The government’s “sovereign immunity” from lawsuits should be waived under a law that allows cases to be brought against the U.S. if its workers were negligent, the foundation said in the complaint. The organization was established in 1989 and contributes to nonprofits that include Lincoln Center for the Performing Arts and the Brooklyn Botanical Garden.

The SEC “had countless opportunities to stop the Ponzi scheme Madoff operated over 16 years and botched all of them,” the foundation said in the complaint.

SEC Investigations

The plaintiffs said that during a period of 16 years, the SEC investigated Madoff on multiple occasions and failed to expose the fraud.

John Heine, a spokesman for the SEC, declined to comment on the lawsuit.

Several pieces of legislation have been introduced in the U.S. Congress aimed at relieving losses to Madoff’s investors. Representative Bill Pascrell, a New Jersey Democrat, has introduced a bill that would allow Madoff investors to recoup some of the losses through the U.S. tax system. Senator Charles E. Schumer, a New York Democrat, has introduced similar legislation in the Senate.

“It would seem to me that one major and fundamental reform would be for them, through the actions of the trustee that has been appointed, to see themselves as an advocate rather than an adversary against innocent defrauded investors,” said Garrett, who is co-sponsoring the Pascrell bill. Investors, Garrett added, need to “feel as though they are being assisted by the SIPC process, rather than hunted down and accused of some kind of wrongdoing.”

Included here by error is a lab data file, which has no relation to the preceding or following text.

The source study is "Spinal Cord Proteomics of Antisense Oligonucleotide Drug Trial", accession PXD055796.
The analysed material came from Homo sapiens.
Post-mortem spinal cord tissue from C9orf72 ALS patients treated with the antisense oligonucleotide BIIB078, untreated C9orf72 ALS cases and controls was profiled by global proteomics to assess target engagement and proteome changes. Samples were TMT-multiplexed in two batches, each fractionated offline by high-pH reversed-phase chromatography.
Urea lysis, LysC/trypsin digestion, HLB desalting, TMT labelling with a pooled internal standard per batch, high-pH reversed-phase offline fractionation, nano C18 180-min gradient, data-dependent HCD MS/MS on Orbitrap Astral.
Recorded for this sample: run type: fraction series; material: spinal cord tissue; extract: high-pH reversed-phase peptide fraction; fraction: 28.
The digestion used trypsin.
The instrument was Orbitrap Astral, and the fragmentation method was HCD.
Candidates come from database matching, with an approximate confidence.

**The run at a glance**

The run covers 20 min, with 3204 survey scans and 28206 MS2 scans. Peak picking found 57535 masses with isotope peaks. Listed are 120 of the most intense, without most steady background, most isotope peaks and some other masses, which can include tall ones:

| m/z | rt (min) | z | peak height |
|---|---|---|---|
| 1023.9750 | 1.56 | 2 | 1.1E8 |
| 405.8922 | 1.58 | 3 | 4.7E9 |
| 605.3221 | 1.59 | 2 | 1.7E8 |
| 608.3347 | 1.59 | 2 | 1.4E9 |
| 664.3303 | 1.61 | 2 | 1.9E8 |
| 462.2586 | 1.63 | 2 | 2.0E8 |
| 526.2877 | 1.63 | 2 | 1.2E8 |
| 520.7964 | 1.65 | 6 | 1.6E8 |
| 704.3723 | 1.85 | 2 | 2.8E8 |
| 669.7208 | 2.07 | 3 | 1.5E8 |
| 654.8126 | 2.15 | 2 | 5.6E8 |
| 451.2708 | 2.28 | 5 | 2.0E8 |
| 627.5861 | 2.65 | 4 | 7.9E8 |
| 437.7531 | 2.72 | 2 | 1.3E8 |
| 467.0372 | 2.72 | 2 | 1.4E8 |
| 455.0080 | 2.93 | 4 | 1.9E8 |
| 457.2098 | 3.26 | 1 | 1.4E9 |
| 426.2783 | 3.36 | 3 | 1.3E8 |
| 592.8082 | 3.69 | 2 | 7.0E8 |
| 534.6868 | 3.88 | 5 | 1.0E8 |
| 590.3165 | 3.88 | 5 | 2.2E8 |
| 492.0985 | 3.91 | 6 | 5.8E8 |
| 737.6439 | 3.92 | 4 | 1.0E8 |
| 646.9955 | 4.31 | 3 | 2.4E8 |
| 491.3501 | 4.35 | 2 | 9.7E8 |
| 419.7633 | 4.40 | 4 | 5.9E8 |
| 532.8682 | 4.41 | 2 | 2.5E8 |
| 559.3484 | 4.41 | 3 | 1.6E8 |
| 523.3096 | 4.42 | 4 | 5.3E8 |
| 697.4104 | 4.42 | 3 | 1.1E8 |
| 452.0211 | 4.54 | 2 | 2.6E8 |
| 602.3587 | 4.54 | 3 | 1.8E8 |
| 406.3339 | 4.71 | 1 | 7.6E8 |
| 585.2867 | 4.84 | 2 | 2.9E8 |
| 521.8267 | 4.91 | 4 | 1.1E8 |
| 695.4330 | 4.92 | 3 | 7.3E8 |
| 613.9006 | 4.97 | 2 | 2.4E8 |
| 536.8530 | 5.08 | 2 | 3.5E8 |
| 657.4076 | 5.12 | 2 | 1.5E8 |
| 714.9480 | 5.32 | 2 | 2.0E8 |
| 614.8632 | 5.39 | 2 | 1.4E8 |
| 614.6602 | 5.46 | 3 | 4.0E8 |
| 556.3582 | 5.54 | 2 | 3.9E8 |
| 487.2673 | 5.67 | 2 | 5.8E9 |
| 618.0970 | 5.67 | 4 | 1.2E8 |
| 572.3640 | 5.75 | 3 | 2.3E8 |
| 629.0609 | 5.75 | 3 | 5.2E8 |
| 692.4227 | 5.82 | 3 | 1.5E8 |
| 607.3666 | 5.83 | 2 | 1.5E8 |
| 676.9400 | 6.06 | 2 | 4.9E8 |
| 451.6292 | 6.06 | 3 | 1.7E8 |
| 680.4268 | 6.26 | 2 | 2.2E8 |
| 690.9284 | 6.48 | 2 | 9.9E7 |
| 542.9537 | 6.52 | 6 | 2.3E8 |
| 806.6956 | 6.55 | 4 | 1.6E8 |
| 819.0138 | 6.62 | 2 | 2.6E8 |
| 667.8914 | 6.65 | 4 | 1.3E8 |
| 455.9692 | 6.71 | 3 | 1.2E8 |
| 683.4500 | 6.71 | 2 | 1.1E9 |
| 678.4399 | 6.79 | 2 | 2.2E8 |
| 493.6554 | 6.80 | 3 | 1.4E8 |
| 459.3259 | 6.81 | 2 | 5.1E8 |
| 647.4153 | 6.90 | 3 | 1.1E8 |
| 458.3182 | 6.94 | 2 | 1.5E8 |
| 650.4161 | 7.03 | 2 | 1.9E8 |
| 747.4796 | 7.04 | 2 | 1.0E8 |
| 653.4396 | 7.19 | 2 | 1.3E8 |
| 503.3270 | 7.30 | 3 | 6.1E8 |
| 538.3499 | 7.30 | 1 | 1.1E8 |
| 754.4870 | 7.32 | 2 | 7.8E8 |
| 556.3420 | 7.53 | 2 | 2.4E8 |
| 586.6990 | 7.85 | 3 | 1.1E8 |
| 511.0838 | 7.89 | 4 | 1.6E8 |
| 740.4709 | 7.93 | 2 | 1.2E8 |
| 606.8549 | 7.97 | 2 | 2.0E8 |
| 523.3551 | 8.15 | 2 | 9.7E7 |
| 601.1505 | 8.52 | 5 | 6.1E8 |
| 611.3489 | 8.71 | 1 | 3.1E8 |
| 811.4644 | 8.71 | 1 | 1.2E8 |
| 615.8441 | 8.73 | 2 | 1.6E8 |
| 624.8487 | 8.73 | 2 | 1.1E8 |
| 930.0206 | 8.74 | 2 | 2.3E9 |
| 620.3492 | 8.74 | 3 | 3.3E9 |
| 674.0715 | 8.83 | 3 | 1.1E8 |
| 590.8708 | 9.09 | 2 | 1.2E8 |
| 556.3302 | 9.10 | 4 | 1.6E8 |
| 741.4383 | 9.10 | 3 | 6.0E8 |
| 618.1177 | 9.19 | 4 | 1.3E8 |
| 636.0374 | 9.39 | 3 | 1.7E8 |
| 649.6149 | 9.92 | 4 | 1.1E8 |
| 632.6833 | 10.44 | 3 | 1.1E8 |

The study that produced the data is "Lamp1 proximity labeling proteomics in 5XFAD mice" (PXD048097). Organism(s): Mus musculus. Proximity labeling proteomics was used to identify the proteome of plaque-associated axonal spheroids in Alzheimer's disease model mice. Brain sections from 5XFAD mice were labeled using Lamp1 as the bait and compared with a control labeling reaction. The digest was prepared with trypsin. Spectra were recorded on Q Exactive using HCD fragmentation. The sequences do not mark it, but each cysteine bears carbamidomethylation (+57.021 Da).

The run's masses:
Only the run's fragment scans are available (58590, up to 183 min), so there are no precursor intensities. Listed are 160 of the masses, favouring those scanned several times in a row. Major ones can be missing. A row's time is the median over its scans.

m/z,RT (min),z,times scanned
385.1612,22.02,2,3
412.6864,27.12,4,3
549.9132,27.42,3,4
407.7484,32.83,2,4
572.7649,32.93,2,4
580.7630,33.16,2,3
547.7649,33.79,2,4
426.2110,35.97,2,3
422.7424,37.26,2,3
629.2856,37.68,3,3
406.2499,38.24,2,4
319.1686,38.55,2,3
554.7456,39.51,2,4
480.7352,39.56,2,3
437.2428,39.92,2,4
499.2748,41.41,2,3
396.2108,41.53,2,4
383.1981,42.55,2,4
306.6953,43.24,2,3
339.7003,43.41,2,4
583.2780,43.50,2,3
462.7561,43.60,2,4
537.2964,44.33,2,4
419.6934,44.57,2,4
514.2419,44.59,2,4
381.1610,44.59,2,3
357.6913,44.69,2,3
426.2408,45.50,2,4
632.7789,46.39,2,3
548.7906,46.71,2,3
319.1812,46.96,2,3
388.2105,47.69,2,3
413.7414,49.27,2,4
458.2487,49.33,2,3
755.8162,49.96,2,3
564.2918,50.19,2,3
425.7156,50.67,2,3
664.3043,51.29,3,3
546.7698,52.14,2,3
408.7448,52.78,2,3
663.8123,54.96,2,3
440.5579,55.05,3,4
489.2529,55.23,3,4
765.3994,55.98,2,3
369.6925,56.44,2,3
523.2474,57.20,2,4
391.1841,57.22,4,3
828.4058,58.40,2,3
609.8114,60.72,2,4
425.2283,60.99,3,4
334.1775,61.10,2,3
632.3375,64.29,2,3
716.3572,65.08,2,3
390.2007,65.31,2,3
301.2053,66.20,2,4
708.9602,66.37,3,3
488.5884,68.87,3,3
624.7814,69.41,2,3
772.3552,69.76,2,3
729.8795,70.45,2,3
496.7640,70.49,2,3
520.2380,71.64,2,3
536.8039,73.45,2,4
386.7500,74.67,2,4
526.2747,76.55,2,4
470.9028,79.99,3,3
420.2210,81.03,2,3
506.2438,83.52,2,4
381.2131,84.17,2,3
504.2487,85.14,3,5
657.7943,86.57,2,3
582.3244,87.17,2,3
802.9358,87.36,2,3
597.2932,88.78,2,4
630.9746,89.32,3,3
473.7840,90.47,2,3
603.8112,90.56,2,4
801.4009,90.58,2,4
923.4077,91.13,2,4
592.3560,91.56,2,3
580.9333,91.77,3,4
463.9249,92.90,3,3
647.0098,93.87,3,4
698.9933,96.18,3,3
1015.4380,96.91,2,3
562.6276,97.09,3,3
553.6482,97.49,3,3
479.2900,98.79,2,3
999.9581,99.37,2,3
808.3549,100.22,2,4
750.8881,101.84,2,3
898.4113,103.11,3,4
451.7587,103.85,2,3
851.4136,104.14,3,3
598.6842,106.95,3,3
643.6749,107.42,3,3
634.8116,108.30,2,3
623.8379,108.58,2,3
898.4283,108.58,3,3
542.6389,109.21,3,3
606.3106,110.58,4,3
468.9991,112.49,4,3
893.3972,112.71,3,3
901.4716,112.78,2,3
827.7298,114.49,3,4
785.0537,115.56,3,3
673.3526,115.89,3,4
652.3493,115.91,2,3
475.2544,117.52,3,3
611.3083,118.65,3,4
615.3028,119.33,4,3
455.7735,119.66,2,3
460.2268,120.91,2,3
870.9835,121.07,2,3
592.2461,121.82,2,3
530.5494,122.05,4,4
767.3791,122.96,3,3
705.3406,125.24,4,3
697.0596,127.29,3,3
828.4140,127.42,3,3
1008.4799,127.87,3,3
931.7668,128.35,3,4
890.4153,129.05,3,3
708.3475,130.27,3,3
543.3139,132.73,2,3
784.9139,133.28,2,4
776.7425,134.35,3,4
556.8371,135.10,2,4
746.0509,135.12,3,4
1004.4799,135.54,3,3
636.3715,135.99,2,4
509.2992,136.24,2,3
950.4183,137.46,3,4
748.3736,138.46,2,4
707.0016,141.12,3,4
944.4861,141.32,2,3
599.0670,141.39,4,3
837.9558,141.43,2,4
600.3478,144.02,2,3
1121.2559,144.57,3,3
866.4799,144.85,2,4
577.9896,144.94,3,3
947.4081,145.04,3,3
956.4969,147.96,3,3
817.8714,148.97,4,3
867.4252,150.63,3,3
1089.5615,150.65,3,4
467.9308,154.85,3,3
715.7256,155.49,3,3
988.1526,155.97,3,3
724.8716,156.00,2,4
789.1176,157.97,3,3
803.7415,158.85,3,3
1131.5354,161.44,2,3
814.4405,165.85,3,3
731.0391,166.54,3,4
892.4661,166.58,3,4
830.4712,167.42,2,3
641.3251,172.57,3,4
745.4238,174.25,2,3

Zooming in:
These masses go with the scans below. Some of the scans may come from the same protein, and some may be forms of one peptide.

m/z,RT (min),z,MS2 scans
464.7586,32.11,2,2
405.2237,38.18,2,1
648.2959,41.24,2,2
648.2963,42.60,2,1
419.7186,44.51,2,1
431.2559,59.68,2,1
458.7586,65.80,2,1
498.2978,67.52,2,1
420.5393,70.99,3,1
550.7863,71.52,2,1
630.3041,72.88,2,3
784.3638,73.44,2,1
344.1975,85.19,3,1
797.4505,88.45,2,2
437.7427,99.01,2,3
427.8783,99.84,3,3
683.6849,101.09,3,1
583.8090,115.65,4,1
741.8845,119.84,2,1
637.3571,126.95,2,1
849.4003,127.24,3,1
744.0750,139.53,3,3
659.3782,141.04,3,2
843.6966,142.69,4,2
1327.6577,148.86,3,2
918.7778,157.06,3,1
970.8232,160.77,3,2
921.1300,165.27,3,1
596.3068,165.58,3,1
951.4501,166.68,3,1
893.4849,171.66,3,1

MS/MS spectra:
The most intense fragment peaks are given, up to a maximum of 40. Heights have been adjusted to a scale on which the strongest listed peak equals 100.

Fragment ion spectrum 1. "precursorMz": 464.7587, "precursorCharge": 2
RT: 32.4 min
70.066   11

Madoff Liquidation

Madoff, 72, is serving a 150-year prison term after pleading guilty last year to masterminding the largest Ponzi scheme in history. The liquidation of New York-based Bernard L. Madoff Investment Securities LLC is the biggest such case undertaken by SIPC, according to court records.

The bankruptcy case is: Securities Investor Protection Corp. v. Bernard L. Madoff Investment Securities LLC, 08-01789, U.S. Bankruptcy Court, Southern District of New York (Manhattan). The Litwin case is The Litwin Foundation v. United States of America, 10-CV-7367, U.S. District Court, Southern District of New York (Manhattan).

Bank should have detected Madoff fraud

"Bernard Madoff had two primary bank accounts set up for him in New York. One account was with the Bank of New York Mellon, account number 866-1126-621 (referred to as BONY 621). This account was supposed to be the primary cash account for the legitimate broker-dealer business he and his brother Peter had in the late 1960s. Madoff also had an account at JPMorgan Chase, account number 140081703 (referred to as JPM 703), which investors used when wiring money or sending cheques to what would turn out to be a fake advisory business – a hedge fund, they thought at the time.

This was also the account investors used when clients withdrew money from the fund. Many were able to withdraw funds within days, and Madoff always had the money ready, no matter how large the amount. It was one of his biggest selling points.

After his arrest, Madoff would claim in court that the legitimate brokerage firm and the criminal hedge fund were completely separate. However, in 2001 money began to slosh back and forth between the two bank accounts regularly. Money was transferred from both the Bank of New York and the JPMorgan Chase accounts to Madoff’s London office; Madoff personally wired roughly $500m over to London and then back again between 2001 and 2008, according to copies of the documents filed by the Madoff trustee, Irving Picard. Over those seven years Madoff also withdrew cash from the broker-dealer’s account with Bank of New York, sometimes as much as $2m in a single day.